Blue Jay (Cyanocitta cristata)

These common songbirds are well known throughout Connecticut. Their bright blue plumage and distinctive profile make them easily recognizable. They fly into Connecticut’s Beardsley Zoo from the surrounding area, including Beardsley Park, and you may see them around your own home.

Blue Jays are known as intelligent birds that maintain complex social systems with tight family bonds.

Description:
Blue Jays are considered large songbirds. Their plumage is white or gray underneath and a combination of white, black and blue above. Blue Jays have a broad rounded tail and a perky crest. They have a black bridle across the back of the neck, across the face and over the throat. It is believed that the varieties of designs help them to identify each other. Blue Jays use their crests as a form of communication. When they are feeding peacefully with family and flock members, they will lower their crests. They raise it to show aggression.

A Blue Jay’s feathers are actually brown. They contain a pigment called melanin. There are modified cells on the surface of the feather barbs that cause them to appear blue by scattering light.

Blue Jays are between 10 and 12 inches in length. They weigh between 2.5 and 3.5 ounces. Their wingspans are between 13 and 17 inches.

While they are considered songbirds, many people think of them as “noisy” birds. Blue Jays make a variety of calls while perching but are silent when flying. Their calls carry long distances and one particular call sound mimics that of the Red-Shouldered Hawk. It is unknown if this is a warning to other Blue Jays that a hawk is near or to intimidate other birds into thinking a hawk is near. Blue Jays in human care have been known to mimic human sounds and a cat’s meow.

Blue Jays present a migration mystery. While thousands of them will migrate in flocks along the Great Lakes and Atlantic coasts, some are present throughout winter in all parts of their range. Some individual will migrate south only every other year. Adults migrate but young Blue Jays are more likely to migrate than adults.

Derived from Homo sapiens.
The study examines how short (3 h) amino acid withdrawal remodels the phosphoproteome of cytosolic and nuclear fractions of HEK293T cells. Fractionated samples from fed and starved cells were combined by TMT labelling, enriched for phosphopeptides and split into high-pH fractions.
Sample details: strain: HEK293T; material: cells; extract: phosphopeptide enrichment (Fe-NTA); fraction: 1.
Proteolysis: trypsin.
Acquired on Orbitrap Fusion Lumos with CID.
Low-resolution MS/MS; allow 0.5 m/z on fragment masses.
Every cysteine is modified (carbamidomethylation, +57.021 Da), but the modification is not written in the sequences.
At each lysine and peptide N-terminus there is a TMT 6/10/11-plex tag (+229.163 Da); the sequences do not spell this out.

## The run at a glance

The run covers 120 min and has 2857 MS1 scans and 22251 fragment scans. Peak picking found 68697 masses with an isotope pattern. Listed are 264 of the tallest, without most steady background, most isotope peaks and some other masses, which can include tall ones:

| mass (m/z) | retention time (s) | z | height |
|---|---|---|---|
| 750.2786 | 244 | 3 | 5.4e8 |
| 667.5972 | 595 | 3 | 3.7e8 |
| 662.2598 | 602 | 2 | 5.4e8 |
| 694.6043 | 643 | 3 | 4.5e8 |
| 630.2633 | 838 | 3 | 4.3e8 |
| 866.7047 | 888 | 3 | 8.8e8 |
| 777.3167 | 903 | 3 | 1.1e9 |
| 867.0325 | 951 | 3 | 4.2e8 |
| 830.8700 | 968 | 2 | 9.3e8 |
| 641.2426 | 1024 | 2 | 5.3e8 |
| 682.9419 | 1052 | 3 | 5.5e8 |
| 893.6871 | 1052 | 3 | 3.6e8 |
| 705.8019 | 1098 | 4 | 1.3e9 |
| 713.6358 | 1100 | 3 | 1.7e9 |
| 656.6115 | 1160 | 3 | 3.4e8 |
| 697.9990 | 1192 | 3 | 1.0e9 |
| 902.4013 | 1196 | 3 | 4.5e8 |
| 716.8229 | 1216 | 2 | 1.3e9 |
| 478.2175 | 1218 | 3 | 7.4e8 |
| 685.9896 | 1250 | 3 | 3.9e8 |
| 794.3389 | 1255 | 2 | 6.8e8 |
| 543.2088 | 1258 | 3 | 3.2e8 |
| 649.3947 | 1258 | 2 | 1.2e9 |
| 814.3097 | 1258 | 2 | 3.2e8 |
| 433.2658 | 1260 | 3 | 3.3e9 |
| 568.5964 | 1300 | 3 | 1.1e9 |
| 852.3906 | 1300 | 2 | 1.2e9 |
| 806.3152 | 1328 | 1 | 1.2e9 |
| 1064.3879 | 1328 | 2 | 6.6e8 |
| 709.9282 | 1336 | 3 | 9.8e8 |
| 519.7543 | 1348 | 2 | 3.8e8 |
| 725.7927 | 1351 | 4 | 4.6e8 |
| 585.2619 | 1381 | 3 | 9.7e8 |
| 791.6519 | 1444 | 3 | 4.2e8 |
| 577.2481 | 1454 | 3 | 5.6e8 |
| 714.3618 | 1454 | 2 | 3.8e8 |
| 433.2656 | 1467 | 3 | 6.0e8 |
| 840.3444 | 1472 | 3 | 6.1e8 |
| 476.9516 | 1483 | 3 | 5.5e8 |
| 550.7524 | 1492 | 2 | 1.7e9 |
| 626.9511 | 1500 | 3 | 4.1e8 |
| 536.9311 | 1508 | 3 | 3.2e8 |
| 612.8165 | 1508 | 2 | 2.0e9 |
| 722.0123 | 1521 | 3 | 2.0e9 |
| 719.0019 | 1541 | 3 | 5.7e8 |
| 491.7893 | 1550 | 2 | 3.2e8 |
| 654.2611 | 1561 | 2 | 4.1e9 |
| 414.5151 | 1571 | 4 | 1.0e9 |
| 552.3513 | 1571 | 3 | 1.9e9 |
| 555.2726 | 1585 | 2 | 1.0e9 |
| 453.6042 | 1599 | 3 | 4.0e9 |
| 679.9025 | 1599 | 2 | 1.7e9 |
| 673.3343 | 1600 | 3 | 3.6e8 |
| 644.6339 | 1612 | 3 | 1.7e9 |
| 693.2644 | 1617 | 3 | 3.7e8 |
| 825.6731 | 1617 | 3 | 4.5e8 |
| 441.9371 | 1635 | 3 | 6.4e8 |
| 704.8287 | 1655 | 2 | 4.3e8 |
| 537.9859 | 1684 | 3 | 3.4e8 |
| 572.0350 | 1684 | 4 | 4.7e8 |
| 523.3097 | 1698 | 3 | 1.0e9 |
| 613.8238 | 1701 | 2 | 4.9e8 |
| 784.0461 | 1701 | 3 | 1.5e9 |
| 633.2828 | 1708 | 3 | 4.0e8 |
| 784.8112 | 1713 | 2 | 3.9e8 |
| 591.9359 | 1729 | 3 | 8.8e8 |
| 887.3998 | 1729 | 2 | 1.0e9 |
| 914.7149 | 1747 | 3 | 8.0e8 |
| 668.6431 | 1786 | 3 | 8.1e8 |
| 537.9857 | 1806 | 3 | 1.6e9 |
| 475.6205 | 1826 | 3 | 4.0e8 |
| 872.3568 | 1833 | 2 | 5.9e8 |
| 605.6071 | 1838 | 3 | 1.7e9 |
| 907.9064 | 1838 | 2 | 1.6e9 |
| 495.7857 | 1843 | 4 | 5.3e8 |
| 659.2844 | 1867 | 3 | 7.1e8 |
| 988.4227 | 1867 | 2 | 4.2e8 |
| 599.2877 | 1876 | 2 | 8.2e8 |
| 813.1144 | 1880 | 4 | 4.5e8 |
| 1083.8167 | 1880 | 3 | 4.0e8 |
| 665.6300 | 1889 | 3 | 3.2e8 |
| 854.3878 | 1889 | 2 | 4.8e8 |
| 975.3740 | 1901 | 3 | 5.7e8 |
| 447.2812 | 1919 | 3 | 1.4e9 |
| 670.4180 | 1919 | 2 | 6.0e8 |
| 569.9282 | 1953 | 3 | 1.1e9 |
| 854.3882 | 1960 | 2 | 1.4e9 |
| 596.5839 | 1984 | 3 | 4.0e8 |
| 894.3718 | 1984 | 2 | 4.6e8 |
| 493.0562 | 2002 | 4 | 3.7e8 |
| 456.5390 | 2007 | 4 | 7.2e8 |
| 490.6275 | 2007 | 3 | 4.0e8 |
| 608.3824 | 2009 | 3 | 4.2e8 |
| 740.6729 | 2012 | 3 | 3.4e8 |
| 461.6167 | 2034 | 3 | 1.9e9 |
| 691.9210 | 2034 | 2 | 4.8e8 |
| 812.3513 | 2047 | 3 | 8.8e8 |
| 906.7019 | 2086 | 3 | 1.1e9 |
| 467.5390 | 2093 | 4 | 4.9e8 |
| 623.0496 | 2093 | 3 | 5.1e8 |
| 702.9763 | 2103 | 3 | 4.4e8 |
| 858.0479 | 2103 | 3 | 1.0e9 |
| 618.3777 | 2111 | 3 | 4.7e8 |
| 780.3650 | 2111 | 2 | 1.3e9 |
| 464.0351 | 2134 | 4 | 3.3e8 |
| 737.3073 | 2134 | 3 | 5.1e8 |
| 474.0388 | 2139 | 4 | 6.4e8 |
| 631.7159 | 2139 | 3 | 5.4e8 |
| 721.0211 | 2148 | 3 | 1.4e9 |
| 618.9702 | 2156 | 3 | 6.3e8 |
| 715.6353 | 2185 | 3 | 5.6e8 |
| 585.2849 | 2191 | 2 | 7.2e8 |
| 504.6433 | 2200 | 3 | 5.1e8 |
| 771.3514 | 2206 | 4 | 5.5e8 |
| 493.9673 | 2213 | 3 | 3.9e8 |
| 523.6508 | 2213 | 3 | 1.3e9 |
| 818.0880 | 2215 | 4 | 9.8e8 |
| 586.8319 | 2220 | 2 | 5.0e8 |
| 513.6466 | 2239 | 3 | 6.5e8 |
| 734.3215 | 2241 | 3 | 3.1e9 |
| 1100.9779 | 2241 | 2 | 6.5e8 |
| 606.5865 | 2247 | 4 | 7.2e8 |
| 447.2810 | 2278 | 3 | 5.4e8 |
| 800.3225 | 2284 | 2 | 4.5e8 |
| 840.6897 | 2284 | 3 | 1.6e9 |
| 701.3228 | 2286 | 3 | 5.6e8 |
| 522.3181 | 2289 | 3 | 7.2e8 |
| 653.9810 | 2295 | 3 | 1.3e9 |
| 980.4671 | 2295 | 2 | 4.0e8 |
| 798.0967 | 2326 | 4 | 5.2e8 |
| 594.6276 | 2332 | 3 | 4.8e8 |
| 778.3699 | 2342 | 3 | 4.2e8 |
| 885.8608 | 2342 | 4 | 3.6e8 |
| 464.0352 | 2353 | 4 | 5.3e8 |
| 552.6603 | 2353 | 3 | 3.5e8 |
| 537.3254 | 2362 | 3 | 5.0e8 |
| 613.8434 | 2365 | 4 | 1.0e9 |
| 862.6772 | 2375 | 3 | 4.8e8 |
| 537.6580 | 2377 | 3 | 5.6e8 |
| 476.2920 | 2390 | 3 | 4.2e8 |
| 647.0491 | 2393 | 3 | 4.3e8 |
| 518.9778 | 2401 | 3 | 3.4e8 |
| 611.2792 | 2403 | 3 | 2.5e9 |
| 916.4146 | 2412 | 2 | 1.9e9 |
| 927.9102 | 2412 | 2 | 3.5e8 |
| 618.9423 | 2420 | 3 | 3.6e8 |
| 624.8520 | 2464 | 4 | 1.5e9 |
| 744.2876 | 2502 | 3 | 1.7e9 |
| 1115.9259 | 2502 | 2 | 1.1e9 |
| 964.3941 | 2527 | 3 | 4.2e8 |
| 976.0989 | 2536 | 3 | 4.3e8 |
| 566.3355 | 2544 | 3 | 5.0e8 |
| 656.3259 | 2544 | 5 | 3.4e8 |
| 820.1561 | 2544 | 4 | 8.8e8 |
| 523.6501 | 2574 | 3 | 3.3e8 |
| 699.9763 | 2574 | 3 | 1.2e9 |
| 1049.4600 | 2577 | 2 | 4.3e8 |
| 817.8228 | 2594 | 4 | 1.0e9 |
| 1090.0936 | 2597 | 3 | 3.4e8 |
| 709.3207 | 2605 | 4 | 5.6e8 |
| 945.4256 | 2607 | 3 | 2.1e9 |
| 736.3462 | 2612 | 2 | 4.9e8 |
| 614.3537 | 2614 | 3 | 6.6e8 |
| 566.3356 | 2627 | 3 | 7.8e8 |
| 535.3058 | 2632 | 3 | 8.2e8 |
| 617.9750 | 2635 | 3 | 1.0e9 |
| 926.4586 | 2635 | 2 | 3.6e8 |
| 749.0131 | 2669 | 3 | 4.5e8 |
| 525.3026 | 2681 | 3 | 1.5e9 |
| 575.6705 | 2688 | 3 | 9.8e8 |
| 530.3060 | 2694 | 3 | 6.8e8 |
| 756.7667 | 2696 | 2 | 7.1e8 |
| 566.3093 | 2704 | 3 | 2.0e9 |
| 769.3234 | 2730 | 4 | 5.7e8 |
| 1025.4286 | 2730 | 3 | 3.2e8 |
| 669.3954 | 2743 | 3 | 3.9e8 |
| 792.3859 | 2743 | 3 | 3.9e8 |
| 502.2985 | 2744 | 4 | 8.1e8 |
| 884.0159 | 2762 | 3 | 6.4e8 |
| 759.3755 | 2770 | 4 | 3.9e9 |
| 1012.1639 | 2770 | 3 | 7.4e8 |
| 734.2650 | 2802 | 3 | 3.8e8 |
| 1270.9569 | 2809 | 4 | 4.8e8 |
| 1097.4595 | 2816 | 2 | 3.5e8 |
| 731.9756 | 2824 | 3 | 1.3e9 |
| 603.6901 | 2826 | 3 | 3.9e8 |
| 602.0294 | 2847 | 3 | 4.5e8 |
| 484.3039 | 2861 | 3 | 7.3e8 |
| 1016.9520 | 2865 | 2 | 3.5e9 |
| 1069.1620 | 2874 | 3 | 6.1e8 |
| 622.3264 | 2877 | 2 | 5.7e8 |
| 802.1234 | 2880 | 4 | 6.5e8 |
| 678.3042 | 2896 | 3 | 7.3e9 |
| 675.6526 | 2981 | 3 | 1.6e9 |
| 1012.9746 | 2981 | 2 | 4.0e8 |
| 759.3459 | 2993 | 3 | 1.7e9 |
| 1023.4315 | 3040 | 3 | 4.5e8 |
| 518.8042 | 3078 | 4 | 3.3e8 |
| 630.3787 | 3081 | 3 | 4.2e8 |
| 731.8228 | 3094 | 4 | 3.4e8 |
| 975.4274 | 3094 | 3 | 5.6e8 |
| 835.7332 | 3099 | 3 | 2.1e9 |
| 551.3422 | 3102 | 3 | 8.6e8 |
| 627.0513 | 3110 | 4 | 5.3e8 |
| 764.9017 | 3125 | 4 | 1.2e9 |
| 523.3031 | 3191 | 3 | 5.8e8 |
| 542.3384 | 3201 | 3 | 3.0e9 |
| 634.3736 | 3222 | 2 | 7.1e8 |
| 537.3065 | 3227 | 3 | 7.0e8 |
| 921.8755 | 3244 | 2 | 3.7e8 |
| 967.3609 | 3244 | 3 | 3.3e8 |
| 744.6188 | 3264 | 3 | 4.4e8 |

In the wild, Blue Jays have not been documented using tools, but Blue Jays in human care have been seen using strips of newspaper to rake in food pellets from outside their cages.

Blue Jays are known to stuff food items in a pouch in their throat and upper esophagus called a “gular pouch” to store elsewhere for later consumption. Also, when eating a seed or nut, they hold it in their feet while pecking it open.

Habitat:
Blue Jays live on the edges of forests. Since their favorite favorite food is acorns, they are often found near oaks, in forests, woodlots, towns, cities, and parks.

Range:
Blue Jays are found in eastern and central North America.

Diet:
Omnivore. They eat acorns, nuts, fruits, grains, seeds, small insects, beetles, caterpillars and grasshoppers. They will occasionally raid other birds’ nests for eggs or nestlings.

Family Life:
Blue Jays have complex social structures. They often mate for life and stay with their mate even during the non-breeding season.

Blue Jays build their nests out of twigs, grass, and sometimes mud, lined with rootlets, in the crotch or thick outer branches of a deciduous or coniferous tree. Both parents help to build the nest although the males gather most of the materials while females do the majority of the building. Only the female incubates the eggs. The hatchlings are naked, their eyes are closed and their mouths have a red lining when hatched. For the first 8 to 12 days after hatching, the male provides food. After this time of brooding, the female leaves the nest and helps in finding food. Blue Jay hatchlings usually leave the nest 17 to 21 days after hatching but the young continue to remain near, and be fed by, their parents for a month or two.

Life Span:
Blue Jays have been known to live up to 17 years in the wild and up to 26 years in human care.

Status:
Least Concern.